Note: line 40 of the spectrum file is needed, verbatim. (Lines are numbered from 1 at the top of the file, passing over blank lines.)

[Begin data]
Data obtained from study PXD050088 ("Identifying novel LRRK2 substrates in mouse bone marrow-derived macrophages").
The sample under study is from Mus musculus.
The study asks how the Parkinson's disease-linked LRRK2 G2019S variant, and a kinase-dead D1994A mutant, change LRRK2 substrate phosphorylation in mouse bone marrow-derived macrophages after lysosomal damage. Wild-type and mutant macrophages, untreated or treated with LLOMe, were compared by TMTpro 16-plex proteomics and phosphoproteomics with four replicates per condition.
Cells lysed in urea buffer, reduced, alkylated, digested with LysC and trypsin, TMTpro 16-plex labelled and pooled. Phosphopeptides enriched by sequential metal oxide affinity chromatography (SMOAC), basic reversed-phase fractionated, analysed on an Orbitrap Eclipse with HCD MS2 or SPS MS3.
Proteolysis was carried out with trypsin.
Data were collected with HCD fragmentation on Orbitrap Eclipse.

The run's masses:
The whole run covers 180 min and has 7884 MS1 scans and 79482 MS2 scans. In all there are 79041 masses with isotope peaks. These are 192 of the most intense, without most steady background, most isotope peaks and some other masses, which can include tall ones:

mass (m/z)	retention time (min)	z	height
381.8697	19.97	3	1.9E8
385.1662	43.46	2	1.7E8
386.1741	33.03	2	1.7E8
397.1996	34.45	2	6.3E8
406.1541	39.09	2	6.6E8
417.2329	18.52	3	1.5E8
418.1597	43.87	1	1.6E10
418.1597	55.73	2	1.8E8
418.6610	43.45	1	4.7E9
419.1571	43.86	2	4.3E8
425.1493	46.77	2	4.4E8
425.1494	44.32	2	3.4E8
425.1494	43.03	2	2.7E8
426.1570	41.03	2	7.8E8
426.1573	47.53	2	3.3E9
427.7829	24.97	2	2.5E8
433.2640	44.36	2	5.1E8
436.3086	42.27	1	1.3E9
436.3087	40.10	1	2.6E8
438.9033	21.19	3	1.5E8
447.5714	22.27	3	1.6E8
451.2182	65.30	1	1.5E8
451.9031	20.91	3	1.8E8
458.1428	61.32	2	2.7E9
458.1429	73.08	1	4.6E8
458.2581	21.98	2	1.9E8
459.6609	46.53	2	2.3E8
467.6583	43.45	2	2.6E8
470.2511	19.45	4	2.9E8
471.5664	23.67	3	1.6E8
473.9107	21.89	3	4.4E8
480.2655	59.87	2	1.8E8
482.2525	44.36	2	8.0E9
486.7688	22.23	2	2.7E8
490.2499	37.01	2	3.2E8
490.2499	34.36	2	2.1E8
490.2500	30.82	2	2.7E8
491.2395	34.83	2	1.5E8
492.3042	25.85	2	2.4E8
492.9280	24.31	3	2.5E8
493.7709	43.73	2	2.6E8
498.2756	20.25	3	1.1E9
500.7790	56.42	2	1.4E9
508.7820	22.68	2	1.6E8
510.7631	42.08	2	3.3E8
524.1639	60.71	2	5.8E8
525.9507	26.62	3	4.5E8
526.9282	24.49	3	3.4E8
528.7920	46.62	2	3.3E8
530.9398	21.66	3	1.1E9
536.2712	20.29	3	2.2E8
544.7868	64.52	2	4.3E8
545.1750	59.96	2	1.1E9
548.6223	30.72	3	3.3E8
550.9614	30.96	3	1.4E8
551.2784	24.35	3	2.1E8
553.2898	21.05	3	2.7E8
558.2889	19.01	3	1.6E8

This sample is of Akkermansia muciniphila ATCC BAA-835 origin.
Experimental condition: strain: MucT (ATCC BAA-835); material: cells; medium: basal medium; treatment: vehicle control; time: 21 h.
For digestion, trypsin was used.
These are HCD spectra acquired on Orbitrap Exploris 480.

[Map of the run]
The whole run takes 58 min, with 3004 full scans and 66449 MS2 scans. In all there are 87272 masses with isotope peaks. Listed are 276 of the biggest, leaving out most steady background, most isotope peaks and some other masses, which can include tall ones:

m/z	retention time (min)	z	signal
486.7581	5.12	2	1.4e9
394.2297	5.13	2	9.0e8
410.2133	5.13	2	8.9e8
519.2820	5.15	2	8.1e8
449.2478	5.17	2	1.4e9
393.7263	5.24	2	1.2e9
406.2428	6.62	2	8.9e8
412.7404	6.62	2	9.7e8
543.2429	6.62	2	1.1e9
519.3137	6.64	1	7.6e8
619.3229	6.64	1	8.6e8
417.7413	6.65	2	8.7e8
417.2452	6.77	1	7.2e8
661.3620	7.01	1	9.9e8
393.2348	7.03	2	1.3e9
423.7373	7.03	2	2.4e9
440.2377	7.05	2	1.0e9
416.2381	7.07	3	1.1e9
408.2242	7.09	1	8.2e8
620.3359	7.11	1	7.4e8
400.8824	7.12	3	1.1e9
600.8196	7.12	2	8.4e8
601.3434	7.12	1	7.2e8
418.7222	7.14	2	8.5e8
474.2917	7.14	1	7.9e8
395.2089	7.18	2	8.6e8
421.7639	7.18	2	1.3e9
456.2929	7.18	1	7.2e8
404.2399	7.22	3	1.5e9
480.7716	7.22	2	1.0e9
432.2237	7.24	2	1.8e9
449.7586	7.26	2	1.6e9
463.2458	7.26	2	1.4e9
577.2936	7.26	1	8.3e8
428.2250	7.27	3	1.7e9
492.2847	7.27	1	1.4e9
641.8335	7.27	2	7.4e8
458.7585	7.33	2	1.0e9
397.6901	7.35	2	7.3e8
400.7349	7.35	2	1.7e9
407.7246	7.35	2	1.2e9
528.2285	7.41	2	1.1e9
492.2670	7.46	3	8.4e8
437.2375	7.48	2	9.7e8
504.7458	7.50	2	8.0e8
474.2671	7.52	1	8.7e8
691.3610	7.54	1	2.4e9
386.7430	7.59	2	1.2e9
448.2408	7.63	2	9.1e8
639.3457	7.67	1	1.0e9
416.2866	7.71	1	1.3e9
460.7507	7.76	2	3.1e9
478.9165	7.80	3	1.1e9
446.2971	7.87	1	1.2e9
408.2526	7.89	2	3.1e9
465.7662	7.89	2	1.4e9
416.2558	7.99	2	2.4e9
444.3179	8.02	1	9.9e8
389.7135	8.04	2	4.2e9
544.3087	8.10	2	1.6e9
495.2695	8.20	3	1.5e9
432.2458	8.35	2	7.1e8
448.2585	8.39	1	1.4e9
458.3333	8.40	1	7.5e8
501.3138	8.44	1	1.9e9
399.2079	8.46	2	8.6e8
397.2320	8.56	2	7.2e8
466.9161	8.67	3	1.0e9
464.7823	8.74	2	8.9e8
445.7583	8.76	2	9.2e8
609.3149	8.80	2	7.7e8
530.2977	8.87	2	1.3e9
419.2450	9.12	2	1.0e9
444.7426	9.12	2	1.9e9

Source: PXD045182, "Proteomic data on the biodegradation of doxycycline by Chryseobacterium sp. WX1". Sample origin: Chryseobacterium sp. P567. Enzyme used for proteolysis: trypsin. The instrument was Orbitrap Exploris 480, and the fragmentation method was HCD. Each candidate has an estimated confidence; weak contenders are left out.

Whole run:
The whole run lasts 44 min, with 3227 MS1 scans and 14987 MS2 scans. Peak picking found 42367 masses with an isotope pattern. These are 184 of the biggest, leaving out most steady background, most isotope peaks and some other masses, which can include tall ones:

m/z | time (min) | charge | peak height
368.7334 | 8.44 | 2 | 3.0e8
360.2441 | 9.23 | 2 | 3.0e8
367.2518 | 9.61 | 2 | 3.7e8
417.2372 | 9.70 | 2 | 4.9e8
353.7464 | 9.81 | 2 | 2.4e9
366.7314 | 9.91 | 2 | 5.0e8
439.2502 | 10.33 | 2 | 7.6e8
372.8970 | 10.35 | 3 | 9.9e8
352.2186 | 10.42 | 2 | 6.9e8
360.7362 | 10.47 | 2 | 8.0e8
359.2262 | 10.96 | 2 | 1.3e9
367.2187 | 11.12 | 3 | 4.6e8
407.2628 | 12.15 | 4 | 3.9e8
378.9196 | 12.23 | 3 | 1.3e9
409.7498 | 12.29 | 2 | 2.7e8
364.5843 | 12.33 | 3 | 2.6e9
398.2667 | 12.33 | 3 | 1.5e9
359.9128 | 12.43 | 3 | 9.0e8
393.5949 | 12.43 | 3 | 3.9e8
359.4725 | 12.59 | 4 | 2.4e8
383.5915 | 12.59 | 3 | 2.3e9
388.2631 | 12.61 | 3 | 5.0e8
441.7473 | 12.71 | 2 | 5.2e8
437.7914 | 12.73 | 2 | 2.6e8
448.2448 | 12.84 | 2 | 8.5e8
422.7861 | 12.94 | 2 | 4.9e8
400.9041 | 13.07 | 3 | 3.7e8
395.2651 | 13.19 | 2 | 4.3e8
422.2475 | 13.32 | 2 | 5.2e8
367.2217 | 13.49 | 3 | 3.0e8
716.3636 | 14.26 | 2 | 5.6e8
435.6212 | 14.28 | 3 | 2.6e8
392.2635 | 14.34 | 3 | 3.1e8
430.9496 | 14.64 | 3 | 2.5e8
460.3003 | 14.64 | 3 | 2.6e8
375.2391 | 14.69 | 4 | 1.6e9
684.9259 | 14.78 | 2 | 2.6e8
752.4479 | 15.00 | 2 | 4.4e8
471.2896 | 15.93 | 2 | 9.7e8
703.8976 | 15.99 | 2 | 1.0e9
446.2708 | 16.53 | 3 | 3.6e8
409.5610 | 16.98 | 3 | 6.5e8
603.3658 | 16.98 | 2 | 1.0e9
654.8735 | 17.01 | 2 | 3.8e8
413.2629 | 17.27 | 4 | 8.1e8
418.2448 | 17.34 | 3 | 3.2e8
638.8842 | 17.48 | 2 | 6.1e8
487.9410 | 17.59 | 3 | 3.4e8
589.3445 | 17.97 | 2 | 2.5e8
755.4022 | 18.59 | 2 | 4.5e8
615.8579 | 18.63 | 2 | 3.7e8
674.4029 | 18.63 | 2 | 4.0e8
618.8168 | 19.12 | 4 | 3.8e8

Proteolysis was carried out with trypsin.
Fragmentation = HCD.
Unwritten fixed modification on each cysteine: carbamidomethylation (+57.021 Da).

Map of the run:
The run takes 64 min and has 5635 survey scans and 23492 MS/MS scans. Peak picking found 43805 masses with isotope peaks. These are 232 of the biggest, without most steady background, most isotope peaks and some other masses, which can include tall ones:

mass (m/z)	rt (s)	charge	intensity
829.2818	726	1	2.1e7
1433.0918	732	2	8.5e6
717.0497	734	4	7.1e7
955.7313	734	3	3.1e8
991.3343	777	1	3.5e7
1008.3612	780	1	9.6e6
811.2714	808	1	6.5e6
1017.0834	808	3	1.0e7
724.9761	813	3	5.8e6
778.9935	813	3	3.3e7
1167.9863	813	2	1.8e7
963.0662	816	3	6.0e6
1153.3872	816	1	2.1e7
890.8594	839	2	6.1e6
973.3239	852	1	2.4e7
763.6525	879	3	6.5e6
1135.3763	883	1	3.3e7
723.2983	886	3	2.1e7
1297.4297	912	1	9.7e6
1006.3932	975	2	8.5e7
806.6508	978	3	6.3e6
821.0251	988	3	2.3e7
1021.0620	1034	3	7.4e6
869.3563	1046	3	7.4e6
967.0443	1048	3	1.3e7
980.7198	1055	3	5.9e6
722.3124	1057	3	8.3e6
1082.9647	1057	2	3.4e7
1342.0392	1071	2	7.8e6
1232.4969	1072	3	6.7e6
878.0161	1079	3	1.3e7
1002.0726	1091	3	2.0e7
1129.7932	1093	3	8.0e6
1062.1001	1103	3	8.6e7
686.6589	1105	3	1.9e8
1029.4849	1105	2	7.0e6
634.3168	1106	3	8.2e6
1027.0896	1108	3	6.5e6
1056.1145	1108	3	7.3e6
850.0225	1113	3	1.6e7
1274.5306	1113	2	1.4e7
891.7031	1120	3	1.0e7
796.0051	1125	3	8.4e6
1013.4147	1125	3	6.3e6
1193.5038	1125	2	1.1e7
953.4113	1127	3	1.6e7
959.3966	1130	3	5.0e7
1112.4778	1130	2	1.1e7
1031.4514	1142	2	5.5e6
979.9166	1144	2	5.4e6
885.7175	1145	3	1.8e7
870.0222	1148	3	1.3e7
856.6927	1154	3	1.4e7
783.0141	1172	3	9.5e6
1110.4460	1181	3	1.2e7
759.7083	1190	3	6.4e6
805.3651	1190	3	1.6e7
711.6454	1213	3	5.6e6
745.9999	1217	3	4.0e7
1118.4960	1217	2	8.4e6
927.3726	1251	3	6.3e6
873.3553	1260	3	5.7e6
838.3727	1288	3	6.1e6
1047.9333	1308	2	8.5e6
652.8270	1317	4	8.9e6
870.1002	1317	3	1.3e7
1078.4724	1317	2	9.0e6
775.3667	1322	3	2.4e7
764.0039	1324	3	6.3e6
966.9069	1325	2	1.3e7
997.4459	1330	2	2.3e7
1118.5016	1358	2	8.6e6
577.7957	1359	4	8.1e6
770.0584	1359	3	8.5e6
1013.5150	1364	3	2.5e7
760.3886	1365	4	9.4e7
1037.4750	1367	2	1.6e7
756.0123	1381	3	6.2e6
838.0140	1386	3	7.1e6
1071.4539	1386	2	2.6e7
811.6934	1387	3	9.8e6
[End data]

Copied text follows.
473.9107	21.89	3	4.4E8